Naughty kids don’t belong in the naughty corner
When I say Nick Kyrios, you probably want to stop reading. I know I have been judgemental of his behaviour at times myself. I have written previously on why he gets too much ‘column space’ in the newspapers for his poor behaviour. Sometimes, he has simply acted like a jerk!
However, I understand that the people who consistently come out on top tend to have a little ‘naughty’ in them. This Audacity serves to push boundaries for heightened creativity, can create a form of authority, and is a sign of independence and strength. Naughty kids have the natural tendency to become the best leaders amongst us. (Devi Clark, Lifehack)
I mention Kyrios, as he is the highest profile bad boy in today’s world of professional tennis. Petulant, seemingly self-centred, and generally acts like a juvenile. In Australia, some would label his antics as ‘un-Australian’. But he is also super talented. And many have commented that ‘if only he would clean up his act, he could become one of the best.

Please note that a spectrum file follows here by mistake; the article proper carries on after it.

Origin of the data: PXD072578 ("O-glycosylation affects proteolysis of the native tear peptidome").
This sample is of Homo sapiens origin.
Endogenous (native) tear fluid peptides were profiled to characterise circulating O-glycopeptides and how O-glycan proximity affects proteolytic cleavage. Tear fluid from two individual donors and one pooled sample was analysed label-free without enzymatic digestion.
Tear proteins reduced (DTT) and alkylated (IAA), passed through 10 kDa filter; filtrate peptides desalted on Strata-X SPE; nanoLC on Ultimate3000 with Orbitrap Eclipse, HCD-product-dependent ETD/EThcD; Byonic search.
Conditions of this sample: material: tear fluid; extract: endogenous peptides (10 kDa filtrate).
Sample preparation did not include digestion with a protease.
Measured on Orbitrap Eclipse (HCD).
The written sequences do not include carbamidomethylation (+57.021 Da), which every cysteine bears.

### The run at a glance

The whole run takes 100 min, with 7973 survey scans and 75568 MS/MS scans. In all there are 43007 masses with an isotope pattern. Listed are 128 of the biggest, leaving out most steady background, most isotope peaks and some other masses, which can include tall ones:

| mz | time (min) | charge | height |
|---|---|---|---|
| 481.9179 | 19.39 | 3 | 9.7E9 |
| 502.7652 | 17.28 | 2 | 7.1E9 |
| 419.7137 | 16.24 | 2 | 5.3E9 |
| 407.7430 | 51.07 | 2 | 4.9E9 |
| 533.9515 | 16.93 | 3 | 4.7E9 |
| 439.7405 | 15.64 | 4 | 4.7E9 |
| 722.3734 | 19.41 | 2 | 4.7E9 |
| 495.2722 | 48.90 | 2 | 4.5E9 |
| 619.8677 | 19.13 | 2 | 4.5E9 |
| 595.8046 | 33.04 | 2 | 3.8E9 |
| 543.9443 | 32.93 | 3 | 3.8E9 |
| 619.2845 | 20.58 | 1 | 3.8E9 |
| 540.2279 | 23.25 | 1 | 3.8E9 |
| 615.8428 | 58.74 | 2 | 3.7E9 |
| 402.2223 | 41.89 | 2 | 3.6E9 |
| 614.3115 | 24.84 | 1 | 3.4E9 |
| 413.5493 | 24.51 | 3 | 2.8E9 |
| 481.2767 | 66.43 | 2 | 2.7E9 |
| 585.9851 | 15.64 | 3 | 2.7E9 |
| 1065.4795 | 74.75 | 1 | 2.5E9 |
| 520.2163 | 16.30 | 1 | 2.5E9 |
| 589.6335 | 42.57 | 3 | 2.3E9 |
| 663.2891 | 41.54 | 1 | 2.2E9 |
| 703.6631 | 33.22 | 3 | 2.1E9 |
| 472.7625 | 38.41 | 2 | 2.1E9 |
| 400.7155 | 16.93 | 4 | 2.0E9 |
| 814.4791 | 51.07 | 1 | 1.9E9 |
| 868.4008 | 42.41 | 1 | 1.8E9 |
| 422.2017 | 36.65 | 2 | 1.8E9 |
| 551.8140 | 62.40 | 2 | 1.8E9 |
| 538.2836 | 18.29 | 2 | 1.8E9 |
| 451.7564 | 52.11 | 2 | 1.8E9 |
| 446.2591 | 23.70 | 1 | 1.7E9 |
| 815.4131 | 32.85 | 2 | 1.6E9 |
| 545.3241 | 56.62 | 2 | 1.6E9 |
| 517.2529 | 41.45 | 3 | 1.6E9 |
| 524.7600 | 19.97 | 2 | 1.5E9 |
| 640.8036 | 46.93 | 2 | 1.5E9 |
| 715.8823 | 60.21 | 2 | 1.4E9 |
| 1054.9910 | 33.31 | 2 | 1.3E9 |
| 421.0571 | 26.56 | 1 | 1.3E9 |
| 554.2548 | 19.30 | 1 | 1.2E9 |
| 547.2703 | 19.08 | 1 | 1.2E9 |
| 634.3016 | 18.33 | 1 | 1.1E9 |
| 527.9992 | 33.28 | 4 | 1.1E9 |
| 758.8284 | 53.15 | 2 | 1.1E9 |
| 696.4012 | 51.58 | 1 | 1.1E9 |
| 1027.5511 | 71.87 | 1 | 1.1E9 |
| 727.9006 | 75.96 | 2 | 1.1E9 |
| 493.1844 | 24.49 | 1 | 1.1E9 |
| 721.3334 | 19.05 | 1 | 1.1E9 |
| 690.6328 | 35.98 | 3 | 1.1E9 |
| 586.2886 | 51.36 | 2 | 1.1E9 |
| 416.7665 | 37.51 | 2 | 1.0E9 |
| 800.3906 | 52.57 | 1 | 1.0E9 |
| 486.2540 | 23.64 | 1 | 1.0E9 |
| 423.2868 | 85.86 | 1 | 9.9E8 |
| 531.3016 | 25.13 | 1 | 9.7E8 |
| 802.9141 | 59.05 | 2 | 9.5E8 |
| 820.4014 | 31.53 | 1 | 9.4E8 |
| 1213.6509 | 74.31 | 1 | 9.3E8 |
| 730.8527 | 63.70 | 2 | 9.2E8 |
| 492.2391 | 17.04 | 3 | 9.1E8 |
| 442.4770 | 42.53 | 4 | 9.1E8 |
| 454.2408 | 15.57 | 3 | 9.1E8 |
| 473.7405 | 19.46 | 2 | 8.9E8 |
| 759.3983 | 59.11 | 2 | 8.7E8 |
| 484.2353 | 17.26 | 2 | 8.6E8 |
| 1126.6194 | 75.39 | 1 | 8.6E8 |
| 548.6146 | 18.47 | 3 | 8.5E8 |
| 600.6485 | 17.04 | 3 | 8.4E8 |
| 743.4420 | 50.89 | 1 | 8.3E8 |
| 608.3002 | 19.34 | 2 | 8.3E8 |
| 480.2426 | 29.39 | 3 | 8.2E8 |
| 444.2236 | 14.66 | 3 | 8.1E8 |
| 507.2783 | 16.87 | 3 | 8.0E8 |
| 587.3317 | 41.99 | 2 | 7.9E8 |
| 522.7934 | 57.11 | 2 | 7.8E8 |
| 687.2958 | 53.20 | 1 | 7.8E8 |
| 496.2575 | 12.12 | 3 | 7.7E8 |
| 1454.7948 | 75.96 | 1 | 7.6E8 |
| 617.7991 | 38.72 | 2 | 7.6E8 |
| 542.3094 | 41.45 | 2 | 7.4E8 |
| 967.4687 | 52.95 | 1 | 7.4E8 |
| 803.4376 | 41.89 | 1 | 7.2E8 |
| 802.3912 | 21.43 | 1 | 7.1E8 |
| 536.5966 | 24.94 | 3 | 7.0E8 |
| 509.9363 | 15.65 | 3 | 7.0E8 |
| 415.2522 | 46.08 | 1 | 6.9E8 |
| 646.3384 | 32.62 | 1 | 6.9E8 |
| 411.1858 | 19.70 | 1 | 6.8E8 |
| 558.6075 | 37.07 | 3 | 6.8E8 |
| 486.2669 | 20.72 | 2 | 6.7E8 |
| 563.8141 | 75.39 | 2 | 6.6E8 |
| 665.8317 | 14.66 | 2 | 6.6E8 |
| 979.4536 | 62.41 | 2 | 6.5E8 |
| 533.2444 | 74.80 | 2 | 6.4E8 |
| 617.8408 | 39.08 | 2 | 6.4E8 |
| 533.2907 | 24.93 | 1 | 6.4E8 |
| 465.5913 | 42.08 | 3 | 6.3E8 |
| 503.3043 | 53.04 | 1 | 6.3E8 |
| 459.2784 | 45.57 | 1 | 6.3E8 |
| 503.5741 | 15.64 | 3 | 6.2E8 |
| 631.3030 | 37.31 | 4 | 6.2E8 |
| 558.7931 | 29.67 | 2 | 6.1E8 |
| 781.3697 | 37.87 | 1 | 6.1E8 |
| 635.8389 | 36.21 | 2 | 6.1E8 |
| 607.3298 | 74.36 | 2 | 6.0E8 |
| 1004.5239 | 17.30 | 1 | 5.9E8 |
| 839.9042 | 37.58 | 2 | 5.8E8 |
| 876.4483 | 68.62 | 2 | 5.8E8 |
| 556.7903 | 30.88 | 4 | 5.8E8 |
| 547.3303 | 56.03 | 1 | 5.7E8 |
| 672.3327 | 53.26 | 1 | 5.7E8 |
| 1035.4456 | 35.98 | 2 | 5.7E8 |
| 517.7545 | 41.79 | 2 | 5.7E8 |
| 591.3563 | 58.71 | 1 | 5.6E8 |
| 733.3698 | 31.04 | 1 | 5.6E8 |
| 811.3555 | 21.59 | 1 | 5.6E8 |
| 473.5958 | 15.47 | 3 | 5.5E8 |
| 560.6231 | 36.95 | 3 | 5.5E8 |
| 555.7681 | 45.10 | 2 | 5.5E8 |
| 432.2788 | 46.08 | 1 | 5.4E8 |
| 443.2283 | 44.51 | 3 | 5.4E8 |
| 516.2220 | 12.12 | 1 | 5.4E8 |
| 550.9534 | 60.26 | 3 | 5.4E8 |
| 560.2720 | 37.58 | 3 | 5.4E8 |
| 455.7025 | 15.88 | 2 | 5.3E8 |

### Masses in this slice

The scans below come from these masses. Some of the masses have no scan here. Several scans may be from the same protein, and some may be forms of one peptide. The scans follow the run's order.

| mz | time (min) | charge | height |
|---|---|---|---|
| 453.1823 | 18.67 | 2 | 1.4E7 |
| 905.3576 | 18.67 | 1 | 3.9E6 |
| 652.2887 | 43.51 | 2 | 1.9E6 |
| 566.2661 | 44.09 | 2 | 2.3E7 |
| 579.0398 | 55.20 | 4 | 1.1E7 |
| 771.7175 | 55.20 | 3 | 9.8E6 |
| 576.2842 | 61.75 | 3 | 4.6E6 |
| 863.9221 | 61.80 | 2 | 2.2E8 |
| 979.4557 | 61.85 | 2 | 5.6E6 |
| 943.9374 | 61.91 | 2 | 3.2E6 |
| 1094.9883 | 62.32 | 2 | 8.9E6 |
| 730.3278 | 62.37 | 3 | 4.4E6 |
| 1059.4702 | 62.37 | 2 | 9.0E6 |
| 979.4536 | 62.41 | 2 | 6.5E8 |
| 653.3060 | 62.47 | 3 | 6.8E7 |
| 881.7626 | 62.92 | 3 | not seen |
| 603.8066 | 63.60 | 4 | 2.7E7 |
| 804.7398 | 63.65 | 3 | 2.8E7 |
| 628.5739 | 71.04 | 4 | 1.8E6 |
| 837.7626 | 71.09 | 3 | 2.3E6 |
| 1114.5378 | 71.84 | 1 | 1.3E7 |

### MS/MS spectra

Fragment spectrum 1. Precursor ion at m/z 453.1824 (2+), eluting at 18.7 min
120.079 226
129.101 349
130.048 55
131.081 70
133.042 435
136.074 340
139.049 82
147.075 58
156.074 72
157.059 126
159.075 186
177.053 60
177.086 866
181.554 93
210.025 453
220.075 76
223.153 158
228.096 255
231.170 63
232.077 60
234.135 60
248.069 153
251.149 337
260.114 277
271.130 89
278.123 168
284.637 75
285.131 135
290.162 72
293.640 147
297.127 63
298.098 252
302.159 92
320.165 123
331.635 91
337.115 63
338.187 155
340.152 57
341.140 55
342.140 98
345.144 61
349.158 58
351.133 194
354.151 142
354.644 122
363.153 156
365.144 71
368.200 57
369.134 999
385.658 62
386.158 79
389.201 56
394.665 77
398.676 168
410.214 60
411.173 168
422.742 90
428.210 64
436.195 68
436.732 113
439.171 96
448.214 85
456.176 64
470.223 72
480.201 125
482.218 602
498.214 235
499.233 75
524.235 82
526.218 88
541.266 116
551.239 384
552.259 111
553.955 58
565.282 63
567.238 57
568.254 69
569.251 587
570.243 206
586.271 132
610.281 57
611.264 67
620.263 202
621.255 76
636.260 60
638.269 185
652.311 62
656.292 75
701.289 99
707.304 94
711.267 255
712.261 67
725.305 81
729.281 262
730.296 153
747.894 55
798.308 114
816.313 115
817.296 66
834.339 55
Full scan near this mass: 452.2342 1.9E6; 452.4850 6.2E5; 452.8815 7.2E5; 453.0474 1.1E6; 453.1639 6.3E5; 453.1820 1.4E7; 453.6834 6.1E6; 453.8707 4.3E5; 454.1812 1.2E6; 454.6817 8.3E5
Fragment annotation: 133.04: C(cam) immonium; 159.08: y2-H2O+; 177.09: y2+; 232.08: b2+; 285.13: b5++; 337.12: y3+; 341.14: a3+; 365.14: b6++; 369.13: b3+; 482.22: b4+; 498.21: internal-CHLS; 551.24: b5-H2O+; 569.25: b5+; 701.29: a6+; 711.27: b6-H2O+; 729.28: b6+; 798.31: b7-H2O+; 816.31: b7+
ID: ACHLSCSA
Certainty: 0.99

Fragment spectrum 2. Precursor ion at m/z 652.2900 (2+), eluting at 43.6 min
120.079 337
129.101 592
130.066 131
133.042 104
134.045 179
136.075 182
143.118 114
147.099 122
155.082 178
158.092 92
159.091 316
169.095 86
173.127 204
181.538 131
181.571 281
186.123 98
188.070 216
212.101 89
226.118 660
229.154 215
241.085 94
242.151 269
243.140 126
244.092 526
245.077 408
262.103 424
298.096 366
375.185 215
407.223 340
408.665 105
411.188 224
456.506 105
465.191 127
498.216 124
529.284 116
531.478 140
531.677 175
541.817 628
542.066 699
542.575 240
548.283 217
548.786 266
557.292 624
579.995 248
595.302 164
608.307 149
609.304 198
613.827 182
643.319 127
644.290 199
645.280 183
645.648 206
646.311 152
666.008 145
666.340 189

I take a different stance. I think his ‘naughtiness’ is a critical element to why he could be the best. Being naughty brings with it a huge upside as stated above. And this week, I noticed something a little different in Nick…
This week he won the Citi Open Championship in Washington. He has made a lot of comments of note on his way to claiming this title including, “this has been one of the best weeks in my life”. He has remarked on his mindset, his connection with the locals, and his want to compete for the patrons. At times he spoke like a traditional custodian of the game. A stark departure from his usual soundbites.
Most media commentators are casually remarking that he is straightening up. But that is not what I am seeing. He is still breaking rules. Such as asking spectators where he should serve and playing ping-pong with kids before his matches. He is proving to be non-conformist but not destructive or disrespectful. He is boosting his connection with the community and developing his creativity on court. In his highlights he looks comfortable in his own skin and enjoying the experience as much as paying public. And, his tennis game has elevated because of it. He is channelling his audacity into ways that make him a better player (and in his words “a better person”) rather than a delinquent.
It is wonderful to see, and if he keeps up these behavioural habits he could be the one that breaks the Federa, Nadal, Djokovic era of dominance.
I’m pulling for you Nick, as well as all of the wonderful delinquents out there worldwide.